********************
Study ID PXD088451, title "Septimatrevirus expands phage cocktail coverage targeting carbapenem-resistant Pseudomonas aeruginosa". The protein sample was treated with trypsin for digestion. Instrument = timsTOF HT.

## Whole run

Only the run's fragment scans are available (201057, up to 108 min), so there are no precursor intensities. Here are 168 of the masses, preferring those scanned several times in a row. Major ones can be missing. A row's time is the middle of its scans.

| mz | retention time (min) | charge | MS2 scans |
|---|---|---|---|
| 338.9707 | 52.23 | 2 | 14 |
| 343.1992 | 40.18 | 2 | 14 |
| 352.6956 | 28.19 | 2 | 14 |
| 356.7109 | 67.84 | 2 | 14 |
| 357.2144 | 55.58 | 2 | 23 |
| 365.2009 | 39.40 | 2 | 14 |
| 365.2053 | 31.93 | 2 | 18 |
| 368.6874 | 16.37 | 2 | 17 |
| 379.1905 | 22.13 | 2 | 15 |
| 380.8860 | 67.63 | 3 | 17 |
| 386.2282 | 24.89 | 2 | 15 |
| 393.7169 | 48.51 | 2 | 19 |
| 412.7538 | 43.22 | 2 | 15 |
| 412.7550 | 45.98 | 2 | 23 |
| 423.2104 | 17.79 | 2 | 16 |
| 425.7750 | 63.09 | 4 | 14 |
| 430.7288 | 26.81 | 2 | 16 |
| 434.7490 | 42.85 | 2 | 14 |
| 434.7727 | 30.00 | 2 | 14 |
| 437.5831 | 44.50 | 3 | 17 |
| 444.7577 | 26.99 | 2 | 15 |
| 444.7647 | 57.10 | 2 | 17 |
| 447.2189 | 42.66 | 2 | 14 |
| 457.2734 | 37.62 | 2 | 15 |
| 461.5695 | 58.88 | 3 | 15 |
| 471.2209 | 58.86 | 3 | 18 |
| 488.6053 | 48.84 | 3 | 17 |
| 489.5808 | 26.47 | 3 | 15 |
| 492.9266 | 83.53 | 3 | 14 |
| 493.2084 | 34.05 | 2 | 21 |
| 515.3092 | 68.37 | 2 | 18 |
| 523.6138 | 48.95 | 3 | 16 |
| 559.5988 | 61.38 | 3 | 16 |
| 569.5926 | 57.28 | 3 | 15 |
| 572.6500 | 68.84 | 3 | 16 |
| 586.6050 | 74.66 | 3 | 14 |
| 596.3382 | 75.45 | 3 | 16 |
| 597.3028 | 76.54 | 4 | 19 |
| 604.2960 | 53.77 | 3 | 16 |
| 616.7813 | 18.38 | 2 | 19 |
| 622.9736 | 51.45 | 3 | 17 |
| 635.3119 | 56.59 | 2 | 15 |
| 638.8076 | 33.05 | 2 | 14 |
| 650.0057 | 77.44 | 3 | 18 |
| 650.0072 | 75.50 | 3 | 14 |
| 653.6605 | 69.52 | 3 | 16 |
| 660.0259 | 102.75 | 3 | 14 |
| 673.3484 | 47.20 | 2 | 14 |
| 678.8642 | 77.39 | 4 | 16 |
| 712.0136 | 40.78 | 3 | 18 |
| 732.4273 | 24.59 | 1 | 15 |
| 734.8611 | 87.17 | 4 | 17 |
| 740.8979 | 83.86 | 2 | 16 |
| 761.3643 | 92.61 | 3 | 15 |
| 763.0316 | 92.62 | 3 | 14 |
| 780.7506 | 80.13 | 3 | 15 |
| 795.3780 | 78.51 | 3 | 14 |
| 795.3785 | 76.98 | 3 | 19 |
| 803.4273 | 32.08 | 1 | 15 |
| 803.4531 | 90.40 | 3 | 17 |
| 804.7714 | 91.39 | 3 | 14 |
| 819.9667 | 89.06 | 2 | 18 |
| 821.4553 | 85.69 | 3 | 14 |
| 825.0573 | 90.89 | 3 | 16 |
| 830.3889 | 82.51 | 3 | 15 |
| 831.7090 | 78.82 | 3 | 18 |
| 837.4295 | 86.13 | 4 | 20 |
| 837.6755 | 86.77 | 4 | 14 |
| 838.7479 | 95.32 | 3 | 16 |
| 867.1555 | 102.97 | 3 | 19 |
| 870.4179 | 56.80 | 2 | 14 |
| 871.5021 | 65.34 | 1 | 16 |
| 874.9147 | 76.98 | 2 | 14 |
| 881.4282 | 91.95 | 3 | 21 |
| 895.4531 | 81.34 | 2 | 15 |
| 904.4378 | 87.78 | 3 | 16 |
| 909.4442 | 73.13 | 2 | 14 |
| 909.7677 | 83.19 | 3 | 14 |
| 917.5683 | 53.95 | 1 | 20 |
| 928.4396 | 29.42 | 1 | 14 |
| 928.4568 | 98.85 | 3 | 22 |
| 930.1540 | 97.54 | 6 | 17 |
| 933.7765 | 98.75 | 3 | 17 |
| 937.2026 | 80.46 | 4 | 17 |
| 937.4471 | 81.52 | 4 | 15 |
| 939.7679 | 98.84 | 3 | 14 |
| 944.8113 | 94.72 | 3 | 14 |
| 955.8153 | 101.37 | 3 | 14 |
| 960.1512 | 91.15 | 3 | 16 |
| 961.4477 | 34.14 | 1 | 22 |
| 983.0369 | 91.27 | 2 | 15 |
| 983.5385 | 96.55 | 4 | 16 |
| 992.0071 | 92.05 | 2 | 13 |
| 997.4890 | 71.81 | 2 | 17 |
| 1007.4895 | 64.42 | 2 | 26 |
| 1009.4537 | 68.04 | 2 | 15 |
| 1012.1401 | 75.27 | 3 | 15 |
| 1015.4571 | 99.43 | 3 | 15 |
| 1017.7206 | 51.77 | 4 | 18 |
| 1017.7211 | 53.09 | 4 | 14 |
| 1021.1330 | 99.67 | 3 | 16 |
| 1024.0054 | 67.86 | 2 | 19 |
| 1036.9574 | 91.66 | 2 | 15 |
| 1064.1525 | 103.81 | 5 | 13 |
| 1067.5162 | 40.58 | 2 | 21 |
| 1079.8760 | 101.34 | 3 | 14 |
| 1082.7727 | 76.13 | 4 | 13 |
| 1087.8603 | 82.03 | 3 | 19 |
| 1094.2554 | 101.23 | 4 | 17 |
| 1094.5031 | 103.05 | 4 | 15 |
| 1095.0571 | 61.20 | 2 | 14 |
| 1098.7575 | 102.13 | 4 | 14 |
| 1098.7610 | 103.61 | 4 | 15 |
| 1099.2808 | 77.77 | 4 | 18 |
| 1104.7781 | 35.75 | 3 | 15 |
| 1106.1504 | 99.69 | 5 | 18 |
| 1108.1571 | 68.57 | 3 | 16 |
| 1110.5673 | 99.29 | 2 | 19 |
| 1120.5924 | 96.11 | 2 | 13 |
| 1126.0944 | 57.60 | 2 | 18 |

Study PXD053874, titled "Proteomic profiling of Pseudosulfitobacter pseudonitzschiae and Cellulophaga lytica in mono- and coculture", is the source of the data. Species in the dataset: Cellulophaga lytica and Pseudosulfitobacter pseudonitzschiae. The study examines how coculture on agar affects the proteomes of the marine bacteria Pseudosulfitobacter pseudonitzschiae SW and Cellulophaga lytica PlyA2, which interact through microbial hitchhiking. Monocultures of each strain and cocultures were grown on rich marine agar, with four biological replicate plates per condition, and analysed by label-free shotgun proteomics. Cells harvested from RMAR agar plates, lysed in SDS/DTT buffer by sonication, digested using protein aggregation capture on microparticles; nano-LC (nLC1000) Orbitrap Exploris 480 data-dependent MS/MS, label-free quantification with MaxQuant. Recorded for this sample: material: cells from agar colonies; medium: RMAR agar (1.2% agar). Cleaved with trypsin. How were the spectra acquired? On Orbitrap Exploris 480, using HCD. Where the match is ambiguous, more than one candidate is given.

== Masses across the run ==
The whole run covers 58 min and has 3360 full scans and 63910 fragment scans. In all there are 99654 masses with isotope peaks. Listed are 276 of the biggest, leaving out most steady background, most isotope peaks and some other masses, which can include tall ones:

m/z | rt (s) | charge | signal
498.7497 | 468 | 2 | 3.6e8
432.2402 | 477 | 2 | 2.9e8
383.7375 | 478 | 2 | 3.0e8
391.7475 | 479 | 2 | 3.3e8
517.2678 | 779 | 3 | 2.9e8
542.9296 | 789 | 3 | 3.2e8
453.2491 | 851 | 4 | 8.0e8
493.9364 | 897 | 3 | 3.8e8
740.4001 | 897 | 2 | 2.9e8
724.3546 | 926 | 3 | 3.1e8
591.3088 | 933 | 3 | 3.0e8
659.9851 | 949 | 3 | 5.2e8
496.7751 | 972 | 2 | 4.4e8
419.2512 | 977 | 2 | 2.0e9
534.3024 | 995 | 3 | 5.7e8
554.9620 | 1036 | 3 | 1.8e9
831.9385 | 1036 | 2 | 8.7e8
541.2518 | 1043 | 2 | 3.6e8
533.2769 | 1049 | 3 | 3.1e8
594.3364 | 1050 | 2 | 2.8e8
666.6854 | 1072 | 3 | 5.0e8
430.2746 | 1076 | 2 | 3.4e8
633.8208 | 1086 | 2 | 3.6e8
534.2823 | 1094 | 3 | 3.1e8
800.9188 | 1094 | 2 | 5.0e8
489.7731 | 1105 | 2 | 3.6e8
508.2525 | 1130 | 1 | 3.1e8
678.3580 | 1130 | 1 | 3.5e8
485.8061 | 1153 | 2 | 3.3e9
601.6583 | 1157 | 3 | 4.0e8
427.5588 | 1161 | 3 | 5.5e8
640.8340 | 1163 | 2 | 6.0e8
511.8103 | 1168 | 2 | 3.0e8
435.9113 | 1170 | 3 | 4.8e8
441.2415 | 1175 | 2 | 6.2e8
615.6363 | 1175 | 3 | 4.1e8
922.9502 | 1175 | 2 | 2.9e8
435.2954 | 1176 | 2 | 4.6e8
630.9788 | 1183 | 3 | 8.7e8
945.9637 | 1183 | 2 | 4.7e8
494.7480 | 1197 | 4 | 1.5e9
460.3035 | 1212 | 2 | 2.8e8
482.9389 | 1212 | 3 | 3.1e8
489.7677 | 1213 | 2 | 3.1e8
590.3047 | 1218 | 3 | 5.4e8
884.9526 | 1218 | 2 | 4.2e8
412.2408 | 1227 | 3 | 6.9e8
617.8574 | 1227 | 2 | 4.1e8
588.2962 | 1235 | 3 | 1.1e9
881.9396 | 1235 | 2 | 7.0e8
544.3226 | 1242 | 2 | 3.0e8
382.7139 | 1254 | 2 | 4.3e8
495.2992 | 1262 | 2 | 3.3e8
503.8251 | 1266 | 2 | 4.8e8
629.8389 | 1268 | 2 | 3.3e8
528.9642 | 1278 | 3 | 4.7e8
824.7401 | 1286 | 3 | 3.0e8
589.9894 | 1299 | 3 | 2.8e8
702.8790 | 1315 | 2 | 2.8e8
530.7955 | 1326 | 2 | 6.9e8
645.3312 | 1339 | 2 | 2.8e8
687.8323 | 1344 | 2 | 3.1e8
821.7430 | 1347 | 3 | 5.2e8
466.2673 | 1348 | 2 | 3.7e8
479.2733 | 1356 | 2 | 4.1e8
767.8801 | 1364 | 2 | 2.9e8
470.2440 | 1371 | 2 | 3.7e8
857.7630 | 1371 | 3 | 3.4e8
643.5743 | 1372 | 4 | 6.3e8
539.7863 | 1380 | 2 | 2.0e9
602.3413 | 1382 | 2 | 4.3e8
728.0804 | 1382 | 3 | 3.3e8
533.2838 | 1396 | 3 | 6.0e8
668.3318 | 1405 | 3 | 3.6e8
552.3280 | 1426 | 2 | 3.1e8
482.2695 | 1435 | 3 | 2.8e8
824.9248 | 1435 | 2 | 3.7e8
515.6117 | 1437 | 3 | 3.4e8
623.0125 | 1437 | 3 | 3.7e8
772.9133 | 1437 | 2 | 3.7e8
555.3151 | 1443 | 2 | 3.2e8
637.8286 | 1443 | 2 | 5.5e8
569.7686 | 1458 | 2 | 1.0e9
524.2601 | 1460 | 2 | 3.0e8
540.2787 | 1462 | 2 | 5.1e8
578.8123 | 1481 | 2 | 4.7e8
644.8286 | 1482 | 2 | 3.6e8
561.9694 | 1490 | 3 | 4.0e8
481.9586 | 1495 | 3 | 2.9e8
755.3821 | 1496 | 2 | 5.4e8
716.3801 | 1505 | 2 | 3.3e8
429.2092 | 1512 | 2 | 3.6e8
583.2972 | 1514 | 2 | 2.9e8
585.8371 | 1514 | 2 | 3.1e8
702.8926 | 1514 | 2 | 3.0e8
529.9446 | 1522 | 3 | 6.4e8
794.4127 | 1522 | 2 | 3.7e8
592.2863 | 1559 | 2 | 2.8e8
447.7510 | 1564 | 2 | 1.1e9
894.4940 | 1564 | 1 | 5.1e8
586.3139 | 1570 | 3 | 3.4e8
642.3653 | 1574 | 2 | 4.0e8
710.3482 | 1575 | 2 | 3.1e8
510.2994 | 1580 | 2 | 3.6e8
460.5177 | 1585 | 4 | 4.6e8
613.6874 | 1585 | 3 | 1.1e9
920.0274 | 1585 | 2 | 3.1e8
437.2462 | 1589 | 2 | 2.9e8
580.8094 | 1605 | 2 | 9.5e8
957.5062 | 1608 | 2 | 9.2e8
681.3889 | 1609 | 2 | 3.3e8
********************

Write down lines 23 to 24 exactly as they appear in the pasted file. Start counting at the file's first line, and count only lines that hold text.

| 434.7490 | 42.85 | 2 | 14 |
| 434.7727 | 30.00 | 2 | 14 |